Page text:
# Applying logistic regression in Python

…from lessons learned from Andrew Ng’s ML course. Like other assignments of the course, the logistic regression assignment used MATLAB. Here, I translate MATLAB code into Python, determine optimal theta values with cost function minimization, and then compare those values to scikit-learn logistic regression theta values. Instead of using the course’s assignment for this exercise, I apply the Python code to a subset of data I evaluated in another project. Check out the project link for more context to this post.

## Import packages and data from project notebook

```
# Import packages
import os
import pandas as pd
import numpy as np
import matplotlib.pyplot as plt
import seaborn as sns
%matplotlib inline
```

I followed this StackOverflow post to store and transfer the data from my activation state project into this Jupyter notebook and post.

```
# Import data
%store -r X # This is the entire data
%store -r y # This is the activation state label.
```

I chose two genes that showed reasonable, but not wide, separation between the groups.

```
gene1 = 'Plk2'
gene2 = 'Ankrd33b'
X = X.loc[:,[gene1, gene2]]
```

## Logistic regression functions

I use the naming conventions of the Ng course. The logistic regression model is such that we want the hypothesis to be within the bounds 0 and 1.

\[0 \leq h_{\theta}(x) \leq 1\]If \(h_{\theta}(x) = g(\theta^Tx)\) and \(g(z) = \frac{1}{1 + exp(-z)}\\) then

\[h_{\theta}(x) = \frac{1}{1 + exp(-\theta^Tx)}\]The objective will be to determine the parameters \(\theta\).

To do this, we will minimize the logistic regression cost function

\[J(\theta) = \frac{1}{m} \sum_{i=1}^{m}[-y^{(i)}\log(h_{\theta}(x^{(i)}))-(1-y^{(i)})\log(1-h_{\theta}(x^{(i)}))]\]The gradient equation is \(\frac{\partial J(\theta)}{\partial \theta_{j}} = \frac{1}{m} \sum_{i=1}^{m}(h_{\theta}(x^{(i)}))-y^{(i)})x^{(i)}_{j}\)

## Plotting

We start the exercise by first plotting two features of the data. Blue is the negative class, red is the positive class.

```
# Matplotlib plotting syntax isdifferent from MATLAB
f, (ax1) = plt.subplots(1,1);
mask = y==0;
ax1.scatter(x=X.loc[mask,gene1], y=X.loc[mask,gene2], color='blue', label='neg');
mask = y==1;
ax1.scatter(x=X.loc[mask,gene1], y=X.loc[mask,gene2], color='red', label='pos');
ax1.set_xlabel('gene 1');
ax1.set_ylabel('gene 2');
ax1.legend();
```

## Compute Cost and Gradient

These were the directions in the MATLAB code of the ML course assignment:
*“In this part of the exercise, you will implement the cost and gradient
for logistic regression. You need to complete the code in costFunction.m.”*

```
# Sigmoid function
def sigmoid(z):
return (1 / (1 + np.exp(-z)))
```

```
# Cost function
def costFunction(theta, X, y):
# Initialize some useful values
m = len(y);
J = 0;
grad = np.zeros(theta.shape)
# -- code exercise from class (MATLAB code commented out)---
# h = sigmoid(X*theta);
h = sigmoid(np.dot(X, theta)).flatten() # flatten needed from testing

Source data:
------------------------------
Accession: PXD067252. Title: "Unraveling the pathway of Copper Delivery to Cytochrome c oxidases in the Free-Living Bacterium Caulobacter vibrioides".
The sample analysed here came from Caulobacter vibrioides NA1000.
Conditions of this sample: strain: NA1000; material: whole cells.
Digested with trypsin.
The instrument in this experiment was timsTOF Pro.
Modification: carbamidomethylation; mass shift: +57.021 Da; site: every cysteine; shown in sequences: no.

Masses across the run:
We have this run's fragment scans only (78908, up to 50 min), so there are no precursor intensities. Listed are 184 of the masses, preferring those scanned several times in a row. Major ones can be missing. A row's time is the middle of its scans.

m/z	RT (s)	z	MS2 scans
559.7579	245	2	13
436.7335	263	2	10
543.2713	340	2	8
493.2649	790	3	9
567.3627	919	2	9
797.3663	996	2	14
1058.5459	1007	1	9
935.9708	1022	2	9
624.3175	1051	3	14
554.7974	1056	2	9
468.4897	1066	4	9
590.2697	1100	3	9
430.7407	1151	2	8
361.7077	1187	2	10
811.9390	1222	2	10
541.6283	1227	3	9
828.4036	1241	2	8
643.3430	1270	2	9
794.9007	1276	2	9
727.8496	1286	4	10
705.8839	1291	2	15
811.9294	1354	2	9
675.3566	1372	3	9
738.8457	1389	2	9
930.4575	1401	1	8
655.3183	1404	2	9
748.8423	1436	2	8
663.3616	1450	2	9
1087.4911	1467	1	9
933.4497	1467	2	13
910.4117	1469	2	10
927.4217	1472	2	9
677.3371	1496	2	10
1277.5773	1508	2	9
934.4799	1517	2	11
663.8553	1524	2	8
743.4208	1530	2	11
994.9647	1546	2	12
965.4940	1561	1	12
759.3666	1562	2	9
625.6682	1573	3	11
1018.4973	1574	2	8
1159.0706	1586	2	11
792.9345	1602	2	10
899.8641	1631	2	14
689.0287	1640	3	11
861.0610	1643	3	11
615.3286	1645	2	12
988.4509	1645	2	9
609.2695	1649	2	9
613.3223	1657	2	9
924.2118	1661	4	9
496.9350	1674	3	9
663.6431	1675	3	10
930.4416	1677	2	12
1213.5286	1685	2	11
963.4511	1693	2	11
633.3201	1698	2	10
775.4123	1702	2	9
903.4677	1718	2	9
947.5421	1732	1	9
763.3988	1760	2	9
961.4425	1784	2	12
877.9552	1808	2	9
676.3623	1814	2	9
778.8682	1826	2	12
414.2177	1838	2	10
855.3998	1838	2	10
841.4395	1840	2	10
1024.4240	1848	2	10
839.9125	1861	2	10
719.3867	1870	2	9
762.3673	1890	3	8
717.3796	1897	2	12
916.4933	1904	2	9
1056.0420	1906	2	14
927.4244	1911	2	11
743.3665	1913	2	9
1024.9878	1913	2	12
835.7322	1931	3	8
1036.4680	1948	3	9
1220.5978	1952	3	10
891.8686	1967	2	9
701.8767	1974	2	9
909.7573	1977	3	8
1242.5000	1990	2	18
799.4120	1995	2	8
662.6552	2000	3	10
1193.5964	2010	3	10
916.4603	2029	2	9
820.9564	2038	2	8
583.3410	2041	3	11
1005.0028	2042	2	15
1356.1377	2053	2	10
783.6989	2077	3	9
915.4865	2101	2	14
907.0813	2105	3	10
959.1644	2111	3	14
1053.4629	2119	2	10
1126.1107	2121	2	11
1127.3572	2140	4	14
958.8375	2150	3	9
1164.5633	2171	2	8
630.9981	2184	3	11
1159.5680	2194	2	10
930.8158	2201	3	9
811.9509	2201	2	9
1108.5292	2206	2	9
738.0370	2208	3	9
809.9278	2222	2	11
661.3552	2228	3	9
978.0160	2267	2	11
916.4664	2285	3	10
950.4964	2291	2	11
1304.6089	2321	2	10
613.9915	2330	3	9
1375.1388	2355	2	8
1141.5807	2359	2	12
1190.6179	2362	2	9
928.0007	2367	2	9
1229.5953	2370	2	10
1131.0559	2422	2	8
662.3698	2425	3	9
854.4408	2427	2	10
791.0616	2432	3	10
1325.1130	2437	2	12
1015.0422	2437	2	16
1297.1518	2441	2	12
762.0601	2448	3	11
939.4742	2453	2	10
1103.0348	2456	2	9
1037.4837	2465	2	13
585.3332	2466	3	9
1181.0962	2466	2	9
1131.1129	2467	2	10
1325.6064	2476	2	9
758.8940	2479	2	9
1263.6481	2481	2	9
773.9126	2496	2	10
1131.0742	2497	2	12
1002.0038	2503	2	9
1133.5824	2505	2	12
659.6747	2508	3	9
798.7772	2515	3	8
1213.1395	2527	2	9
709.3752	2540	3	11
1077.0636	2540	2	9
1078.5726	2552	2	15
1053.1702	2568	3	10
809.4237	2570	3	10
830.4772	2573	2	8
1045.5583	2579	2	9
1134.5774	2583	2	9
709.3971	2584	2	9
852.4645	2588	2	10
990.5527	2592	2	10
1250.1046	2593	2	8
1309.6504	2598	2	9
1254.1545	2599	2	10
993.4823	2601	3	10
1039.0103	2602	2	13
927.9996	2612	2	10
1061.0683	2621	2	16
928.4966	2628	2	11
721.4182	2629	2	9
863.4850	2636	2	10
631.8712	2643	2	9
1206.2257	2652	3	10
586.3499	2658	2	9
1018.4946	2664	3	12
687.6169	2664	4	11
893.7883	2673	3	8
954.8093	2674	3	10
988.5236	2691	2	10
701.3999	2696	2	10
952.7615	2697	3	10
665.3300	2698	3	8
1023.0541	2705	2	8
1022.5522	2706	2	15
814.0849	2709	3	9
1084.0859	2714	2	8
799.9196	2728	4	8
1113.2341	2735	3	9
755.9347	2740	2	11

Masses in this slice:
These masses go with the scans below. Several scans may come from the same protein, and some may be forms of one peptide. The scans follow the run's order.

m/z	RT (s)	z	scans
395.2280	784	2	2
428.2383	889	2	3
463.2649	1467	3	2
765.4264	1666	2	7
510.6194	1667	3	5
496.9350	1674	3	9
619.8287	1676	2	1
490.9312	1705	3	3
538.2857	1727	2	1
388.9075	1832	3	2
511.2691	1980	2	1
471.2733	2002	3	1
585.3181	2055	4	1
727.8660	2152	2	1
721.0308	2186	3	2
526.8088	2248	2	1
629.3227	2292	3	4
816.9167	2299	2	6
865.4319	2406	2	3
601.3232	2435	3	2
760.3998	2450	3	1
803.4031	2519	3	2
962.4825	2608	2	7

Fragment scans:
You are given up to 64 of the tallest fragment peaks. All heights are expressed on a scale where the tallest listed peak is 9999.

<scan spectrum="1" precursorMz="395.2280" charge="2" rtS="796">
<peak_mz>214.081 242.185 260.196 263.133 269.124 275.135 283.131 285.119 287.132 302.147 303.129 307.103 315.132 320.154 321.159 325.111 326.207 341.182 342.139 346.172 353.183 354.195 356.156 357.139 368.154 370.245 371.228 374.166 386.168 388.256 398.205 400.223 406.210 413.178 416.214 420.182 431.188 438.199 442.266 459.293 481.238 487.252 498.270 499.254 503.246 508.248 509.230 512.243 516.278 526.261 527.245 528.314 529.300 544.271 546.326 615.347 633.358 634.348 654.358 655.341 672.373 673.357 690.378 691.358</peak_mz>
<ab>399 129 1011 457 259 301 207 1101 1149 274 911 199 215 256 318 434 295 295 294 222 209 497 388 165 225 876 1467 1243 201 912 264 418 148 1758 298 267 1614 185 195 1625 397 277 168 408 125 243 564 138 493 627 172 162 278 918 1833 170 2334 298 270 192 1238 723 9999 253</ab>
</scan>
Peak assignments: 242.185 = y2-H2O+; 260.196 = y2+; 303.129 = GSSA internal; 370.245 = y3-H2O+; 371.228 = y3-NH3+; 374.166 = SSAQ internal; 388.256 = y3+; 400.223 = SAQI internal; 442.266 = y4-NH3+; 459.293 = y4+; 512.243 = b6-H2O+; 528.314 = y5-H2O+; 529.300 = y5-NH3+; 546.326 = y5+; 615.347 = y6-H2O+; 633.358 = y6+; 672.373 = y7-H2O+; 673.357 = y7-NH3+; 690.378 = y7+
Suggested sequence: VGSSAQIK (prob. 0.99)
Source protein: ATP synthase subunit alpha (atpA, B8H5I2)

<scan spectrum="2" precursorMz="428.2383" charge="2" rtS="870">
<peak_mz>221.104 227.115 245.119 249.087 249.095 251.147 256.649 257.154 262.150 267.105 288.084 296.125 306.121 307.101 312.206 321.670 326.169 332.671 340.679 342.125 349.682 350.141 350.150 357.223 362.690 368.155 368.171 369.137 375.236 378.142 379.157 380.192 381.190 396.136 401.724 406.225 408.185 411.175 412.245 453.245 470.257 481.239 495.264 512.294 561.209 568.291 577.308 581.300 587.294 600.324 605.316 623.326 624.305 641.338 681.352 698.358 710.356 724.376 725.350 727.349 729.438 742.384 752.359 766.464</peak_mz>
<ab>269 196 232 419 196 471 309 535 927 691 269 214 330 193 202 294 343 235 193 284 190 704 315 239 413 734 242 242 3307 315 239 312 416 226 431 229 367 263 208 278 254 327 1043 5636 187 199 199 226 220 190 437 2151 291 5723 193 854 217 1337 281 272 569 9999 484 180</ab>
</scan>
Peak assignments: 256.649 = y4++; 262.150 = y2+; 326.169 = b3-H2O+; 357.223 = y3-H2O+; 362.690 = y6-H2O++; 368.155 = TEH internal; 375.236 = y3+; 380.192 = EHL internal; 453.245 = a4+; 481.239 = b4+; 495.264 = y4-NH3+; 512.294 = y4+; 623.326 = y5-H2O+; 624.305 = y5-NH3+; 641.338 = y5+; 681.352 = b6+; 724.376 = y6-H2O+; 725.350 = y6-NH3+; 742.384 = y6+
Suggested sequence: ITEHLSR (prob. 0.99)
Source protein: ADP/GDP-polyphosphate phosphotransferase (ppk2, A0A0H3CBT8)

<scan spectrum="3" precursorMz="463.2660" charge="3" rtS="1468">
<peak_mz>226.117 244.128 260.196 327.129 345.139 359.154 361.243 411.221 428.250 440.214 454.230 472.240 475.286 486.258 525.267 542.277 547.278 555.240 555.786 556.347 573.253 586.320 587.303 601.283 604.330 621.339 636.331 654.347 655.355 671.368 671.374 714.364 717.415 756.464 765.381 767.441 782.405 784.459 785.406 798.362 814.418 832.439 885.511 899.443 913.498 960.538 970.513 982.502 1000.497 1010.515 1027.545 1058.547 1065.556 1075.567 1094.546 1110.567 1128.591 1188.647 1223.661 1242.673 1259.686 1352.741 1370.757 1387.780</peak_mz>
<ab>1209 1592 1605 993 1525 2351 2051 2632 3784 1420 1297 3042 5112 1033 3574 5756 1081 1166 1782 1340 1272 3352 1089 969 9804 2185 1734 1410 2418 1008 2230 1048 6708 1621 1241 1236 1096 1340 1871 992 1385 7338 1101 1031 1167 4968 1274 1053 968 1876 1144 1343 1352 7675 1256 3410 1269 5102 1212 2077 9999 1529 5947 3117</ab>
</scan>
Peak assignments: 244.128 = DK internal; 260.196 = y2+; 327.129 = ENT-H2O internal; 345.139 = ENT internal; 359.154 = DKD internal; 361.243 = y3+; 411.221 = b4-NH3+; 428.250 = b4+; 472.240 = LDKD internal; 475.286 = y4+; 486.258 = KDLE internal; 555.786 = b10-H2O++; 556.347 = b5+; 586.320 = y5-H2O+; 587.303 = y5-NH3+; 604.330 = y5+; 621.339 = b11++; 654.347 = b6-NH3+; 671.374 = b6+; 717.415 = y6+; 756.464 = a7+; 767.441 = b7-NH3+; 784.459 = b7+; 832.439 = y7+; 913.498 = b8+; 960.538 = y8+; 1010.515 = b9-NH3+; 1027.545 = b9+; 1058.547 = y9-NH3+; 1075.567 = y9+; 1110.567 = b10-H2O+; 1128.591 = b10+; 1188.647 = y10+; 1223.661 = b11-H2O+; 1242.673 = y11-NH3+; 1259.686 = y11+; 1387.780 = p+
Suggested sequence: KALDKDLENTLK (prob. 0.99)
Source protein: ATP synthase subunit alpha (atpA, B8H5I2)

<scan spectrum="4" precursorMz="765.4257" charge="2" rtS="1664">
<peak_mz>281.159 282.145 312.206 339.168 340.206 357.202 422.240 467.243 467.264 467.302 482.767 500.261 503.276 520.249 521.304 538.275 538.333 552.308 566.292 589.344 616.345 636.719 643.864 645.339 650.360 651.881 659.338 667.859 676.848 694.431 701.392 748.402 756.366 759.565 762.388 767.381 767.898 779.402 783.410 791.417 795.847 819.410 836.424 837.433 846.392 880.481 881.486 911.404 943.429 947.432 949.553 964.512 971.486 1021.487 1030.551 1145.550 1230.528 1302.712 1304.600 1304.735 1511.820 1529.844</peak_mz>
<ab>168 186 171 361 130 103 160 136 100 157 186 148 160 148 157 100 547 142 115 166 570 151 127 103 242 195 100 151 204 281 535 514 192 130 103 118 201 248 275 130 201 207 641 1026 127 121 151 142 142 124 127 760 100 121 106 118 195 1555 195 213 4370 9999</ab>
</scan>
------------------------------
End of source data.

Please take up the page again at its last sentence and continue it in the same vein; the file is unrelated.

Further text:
# J = 1/m*((-y'*log(h))-(1-y)'*log(1-h));
step1 = np.dot(y.T, np.log(h))
step2 = np.dot((1-y).T, np.log(1-h))
J = (1/m)*(-step1-step2);
# grad = 1/m*(X'*(h-y));
grad = (1/m)*(np.dot(X.T,(h-y)));
return (J, grad)
```

```
# Setup the data matrix appropriately, and add ones for the intercept term
# [m, n] = size(X);
(m, n) = X.shape;
# Add intercept term to x and X_test
# X = [ones(m, 1) X];
X.insert(loc=0, column='x0', value=np.ones((m, 1)))
# Initialize fitting parameters
# initial_theta = zeros(n + 1, 1);
initial_theta = np.zeros((n + 1, 1));
```

```
# Compute and display initial cost and gradient
# [cost, grad] = costFunction(initial_theta, X, y);
(cost, grad) = costFunction(initial_theta, X, y);
print('Cost at initial theta (zeros): ', cost);
print('Gradient at test theta: \n', grad);
```

```
Cost at initial theta (zeros): 0.69314718056
Gradient at test theta:
[ 0.0890411 -1.32378626 -1.42244151]
```

## Optimizing using fmin_tnc for Python (fminunc in MATLAB)

Course directions state: *“In this exercise, you will use a built-in function (fminunc) to find the optimal parameters theta.”*

Here’s where things got tricky for me. I initially wasn’t sure what optimization function to use. I was both informed and confused by what I found online, partly because sometimes cost and gradient were calculated in separate functions. In the MATLAB course, the cost and gradient were returned in the same function (`costFunction`

) so I did the same. This is what course notes said about using the MATLAB optimization function `fminunc`

:

*“In this code snippet, we first defined the options to be used with fminunc. Specifically, we set the GradObj option to on, which tells fminunc that our function returns both the cost and the gradient. This allows fminunc to use the gradient when minimizing the function.”*

The Python minimization function I settled on using was `fmin_tnc`

which I chose from looking at this post. In that example, the author had gradient as a separate function. From looking at the documentation, it looks like `fmin_tnc`

can handle the optimized function either with or without the gradient being returned. If it’s not returned, one has to specify the gradient function in the `fprime`

parameter of `fmin_tnc`

.

```
import scipy.optimize as opt
```

```
# The x0 parameter is the initial guess so I will set that to initial_theta.
result = opt.fmin_tnc(func=costFunction, x0=initial_theta, args=(X, y))
```

```
print('Thetas found by fmin_tnc function: ', result[0]);
```

```
Thetas found by fmin_tnc function: [-7.65282614 0.74252063 0.54925607]
```

```
optimal_theta = result[0]
(cost, grad) = costFunction(optimal_theta, X, y)
print('Cost at theta found by scipy fmin_tnc: ', cost);
```

```
Cost at theta found by scipy fmin_tnc: 0.123972041854
```

## Plotting the decision boundary

In the course, the MATLAB function was given to us as `plotDecisionBoundary.m`

. Initially, my strategy was to do a line-for-line translation of the MATLAB code to Python syntax, but since the plotting is quite different, I just ended up testing code and coming up with my own function.